DETROIT — From the middle of the country, a Wayne State University researcher is working to advance understanding of the movement of chemical compounds through the world’s oceans.

Mark Baskaran, Ph.D., professor of geology in the College of Liberal Arts and Sciences, has received a three-year, $190,000 grant from the National Science Foundation for a project that will follow the pathways and cycling of two trace elements in the Pacific Ocean from Peru to Tahiti.

Titled “Geotraces — 210Po and 210Pb distribution at Eastern Pacific Interface Regimes,” the project will examine levels of polonium (Po) and lead (Pb) isotopes in water samples from Peru to Tahiti to investigate how much carbon is exported from the upper 100 meters of ocean water to deeper waters, and how hydrothermal waters released from the bottom of the ocean affect the removal of polonium and lead. While some of the key trace elements and isotopes (TEIs) to be measured during the sampling expedition have been induced by humans, others are the result of radioactive decay of naturally occurring uranium.

During a two-month cruise beginning in October 2013, Baskaran and WSU student John Niedermiller will collect thousands of liters of water samples from up to 5,000-meter depths for polonium and lead analysis in various types of waters, including those with high biological activity, those with low oxygen, and hydrothermal plumes (areas of warmer water). Such plumes can affect a number of biological processes, including large areas of algae bloom.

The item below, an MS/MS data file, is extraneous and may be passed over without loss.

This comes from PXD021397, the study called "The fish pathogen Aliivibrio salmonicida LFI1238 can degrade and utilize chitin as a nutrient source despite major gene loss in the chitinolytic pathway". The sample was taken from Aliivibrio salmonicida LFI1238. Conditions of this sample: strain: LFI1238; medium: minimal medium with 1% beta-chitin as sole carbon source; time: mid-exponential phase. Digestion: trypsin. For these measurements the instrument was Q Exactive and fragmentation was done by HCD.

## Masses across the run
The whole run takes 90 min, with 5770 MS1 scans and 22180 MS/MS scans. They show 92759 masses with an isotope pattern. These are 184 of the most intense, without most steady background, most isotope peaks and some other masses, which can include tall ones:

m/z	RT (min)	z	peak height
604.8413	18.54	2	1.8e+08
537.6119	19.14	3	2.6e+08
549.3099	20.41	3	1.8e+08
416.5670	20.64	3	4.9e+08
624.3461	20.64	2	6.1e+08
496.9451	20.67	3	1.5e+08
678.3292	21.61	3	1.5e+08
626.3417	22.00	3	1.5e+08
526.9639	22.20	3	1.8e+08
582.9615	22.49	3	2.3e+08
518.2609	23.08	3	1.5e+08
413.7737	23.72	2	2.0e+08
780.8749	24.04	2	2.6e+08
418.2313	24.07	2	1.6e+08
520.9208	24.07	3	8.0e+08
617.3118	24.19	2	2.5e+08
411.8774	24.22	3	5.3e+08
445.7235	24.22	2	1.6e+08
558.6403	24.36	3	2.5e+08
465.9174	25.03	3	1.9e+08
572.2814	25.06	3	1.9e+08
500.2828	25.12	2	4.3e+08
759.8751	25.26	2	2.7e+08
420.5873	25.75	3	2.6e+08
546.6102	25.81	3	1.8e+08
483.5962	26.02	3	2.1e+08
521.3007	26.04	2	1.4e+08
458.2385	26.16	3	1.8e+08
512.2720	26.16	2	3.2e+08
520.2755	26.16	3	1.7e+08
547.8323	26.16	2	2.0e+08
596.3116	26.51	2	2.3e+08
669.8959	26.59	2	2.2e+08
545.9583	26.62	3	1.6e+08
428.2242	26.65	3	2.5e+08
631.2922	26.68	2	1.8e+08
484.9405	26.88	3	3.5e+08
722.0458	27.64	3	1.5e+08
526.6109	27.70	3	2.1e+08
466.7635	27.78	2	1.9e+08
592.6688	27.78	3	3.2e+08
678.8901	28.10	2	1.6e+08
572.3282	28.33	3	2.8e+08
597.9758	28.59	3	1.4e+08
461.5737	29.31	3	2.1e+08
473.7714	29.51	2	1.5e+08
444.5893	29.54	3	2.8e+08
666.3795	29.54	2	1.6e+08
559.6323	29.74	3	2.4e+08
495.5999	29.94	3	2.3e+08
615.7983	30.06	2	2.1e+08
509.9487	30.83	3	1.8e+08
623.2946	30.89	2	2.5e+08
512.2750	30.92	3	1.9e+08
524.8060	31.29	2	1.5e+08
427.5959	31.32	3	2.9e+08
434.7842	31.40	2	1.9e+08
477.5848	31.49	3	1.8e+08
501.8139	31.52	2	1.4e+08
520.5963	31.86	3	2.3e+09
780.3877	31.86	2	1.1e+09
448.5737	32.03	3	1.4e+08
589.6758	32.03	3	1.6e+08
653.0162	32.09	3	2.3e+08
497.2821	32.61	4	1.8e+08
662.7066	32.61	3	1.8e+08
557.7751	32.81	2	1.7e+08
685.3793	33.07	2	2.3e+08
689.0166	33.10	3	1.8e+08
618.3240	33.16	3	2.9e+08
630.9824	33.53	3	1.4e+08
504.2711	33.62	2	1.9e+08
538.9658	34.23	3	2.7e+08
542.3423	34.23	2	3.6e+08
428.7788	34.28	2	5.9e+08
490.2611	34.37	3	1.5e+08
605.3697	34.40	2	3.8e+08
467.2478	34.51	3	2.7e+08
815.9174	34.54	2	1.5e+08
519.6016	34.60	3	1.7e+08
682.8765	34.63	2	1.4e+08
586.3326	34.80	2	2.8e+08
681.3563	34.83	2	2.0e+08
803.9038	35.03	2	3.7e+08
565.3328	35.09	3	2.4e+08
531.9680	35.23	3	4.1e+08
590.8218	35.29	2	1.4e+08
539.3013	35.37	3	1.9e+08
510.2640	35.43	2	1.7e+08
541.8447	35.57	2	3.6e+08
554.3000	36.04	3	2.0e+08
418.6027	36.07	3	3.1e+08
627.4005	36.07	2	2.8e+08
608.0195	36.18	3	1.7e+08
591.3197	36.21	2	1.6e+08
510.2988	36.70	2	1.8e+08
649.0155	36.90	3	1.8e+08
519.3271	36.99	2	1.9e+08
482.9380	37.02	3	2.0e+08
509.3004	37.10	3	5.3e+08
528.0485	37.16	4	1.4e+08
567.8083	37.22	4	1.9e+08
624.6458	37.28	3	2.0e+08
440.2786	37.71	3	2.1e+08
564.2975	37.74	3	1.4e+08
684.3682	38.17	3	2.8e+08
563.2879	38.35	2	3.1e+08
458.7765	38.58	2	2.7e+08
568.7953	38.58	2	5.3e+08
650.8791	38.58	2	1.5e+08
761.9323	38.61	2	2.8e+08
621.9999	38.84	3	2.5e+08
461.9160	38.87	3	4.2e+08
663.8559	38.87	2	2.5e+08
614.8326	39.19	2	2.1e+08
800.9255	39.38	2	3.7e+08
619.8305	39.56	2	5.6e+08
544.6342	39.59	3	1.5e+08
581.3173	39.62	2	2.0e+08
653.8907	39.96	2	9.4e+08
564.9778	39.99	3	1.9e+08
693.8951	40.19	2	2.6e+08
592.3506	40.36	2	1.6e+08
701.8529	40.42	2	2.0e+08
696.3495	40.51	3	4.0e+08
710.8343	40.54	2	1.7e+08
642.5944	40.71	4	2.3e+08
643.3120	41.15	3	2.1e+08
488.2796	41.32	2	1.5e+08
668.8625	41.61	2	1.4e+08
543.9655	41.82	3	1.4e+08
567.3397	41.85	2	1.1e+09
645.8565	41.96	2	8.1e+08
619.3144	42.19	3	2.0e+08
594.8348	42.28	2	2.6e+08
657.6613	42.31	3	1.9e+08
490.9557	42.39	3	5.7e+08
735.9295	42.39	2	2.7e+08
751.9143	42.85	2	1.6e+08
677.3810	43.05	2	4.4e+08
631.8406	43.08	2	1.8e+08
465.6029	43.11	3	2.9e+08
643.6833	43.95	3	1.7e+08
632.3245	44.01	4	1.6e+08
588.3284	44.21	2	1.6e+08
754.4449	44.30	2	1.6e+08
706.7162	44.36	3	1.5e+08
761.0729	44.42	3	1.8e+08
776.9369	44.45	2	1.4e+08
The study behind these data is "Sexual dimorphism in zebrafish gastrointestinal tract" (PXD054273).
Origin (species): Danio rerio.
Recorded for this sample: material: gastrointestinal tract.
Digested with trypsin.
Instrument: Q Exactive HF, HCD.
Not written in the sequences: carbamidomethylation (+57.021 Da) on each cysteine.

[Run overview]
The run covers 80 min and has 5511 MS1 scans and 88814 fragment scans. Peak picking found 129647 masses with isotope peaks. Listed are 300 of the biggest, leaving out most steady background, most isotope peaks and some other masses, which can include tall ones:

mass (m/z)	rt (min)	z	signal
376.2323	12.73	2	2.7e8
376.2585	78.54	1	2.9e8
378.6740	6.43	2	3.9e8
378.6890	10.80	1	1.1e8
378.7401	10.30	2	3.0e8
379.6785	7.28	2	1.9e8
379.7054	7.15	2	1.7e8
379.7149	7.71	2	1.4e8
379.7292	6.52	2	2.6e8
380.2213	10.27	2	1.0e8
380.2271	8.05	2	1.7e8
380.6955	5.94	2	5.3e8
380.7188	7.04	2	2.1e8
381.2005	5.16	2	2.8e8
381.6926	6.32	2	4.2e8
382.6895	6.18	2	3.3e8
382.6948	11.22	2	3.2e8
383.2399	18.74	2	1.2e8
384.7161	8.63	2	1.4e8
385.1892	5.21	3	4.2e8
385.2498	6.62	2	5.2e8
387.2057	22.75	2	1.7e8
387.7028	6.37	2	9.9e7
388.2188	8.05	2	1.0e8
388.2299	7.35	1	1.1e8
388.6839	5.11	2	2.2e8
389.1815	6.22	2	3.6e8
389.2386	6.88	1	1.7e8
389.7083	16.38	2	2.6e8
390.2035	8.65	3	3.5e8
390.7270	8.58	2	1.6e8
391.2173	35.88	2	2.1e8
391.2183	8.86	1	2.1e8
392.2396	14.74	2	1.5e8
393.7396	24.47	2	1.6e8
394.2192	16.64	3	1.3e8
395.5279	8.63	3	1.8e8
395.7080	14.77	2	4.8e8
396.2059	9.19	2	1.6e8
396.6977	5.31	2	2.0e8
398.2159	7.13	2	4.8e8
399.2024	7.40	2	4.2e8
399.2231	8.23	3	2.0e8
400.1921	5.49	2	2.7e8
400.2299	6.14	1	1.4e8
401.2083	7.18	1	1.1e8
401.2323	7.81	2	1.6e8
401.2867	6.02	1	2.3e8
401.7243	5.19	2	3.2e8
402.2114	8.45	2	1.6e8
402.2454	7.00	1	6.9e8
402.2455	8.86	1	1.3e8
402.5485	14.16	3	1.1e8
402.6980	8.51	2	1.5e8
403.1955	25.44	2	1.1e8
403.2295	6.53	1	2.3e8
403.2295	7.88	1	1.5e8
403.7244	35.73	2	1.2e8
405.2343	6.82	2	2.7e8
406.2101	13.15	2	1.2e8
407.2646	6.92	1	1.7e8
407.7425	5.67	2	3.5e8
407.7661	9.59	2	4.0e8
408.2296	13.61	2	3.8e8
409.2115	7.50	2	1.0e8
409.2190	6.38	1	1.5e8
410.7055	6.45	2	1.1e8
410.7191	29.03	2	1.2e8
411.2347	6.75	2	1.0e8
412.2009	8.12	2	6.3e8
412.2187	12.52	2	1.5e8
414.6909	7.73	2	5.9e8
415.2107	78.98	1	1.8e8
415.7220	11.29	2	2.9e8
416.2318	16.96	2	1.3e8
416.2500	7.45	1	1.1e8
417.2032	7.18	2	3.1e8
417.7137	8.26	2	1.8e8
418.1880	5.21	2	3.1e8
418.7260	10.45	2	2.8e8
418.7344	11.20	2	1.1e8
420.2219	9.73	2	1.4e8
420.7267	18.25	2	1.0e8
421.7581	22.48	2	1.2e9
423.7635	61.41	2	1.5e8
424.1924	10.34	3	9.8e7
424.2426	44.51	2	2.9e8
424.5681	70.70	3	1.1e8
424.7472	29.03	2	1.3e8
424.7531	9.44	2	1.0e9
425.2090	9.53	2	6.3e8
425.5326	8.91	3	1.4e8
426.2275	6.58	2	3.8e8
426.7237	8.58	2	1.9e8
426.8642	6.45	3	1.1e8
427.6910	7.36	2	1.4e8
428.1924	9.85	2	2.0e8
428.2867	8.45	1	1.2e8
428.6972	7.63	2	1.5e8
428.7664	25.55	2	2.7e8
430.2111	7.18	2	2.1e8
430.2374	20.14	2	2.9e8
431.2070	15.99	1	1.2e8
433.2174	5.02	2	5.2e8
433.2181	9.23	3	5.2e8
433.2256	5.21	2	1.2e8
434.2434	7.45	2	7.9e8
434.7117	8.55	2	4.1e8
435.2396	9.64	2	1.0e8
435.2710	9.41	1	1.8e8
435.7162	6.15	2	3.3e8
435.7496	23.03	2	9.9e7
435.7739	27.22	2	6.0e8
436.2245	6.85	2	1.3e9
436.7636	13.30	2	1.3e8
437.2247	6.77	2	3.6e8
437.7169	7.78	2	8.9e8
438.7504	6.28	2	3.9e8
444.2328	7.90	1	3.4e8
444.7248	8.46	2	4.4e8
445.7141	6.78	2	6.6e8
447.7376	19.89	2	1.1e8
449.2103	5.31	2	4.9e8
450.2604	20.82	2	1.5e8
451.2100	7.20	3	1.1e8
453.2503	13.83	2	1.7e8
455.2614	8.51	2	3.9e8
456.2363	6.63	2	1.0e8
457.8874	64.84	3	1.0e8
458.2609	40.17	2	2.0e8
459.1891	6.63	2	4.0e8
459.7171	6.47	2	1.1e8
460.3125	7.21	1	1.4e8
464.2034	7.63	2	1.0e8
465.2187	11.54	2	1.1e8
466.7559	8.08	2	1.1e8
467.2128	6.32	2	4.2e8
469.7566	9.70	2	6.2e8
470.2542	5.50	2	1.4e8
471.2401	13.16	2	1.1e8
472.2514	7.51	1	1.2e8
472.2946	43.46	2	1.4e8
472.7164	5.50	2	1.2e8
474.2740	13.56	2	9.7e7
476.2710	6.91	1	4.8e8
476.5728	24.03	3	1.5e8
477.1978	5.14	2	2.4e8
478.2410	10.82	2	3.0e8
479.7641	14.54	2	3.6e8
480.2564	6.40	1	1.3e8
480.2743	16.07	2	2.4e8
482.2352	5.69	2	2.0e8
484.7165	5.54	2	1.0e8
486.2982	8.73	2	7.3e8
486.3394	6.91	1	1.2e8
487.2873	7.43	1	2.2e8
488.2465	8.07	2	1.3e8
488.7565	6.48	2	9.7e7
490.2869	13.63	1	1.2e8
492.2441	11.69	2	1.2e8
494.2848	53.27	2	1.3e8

Baskaran’s work is part of the Geotraces project, which has been funded by the NSF since its official inception in 2008, although the research groups involved started working together in 2004. Geotraces brings together scientists from some 30 countries to study how recent environmental changes — especially those resulting from increased industrial and commercial activity in the last 200 years — have affected distribution of key TEIs and chemical processes that take place in the ocean.

“The surface of the earth and the environment are undergoing tremendous changes,” Baskaran said. “Water masses move from one ocean to another. By using key TEIs, we can study the processes that control these chemical species.”

Geotraces defines key TEIs as micronutrients essential to life in the ocean; tracers of modern processes in oceans; substances significantly perturbed by human activities; and proxies that are usable to reconstruct the past.

Based on his previous research with polonium and lead isotopes, Baskaran believes samples from the selected area will prove useful in tracking changes that have occurred. His team’s data will be added to that of researchers studying other TEIs in the same samples to provide the best possible assessment of what has occurred and when, especially within the past century.

Findings of all Geotraces researchers will be compared and integrated with data gathered from the Geochemical Ocean Section Study, funded by the NSF and conducted in the 1970s. GEOSECS was designed to collect information on chemical and biological processes taking place in the world’s oceans. Scientists plan to study all major ocean basins over the next decade.

Geotraces researchers will combine their findings with those of GEOSECS in order to create a more complete understanding of such processes. One example, Baskaran said, is that by learning more about the role of micronutrients in causing things like large algal blooms, researchers can determine whether the blooms can be minimized.

“Understanding and predicting are the goals of our work and that of other Geotraces researchers,” he said. “Once we have a really good handle on what processes are taking place, prediction becomes much easier.”

The National Science Foundation grant number for Baskaran’s study is OCE-1237059.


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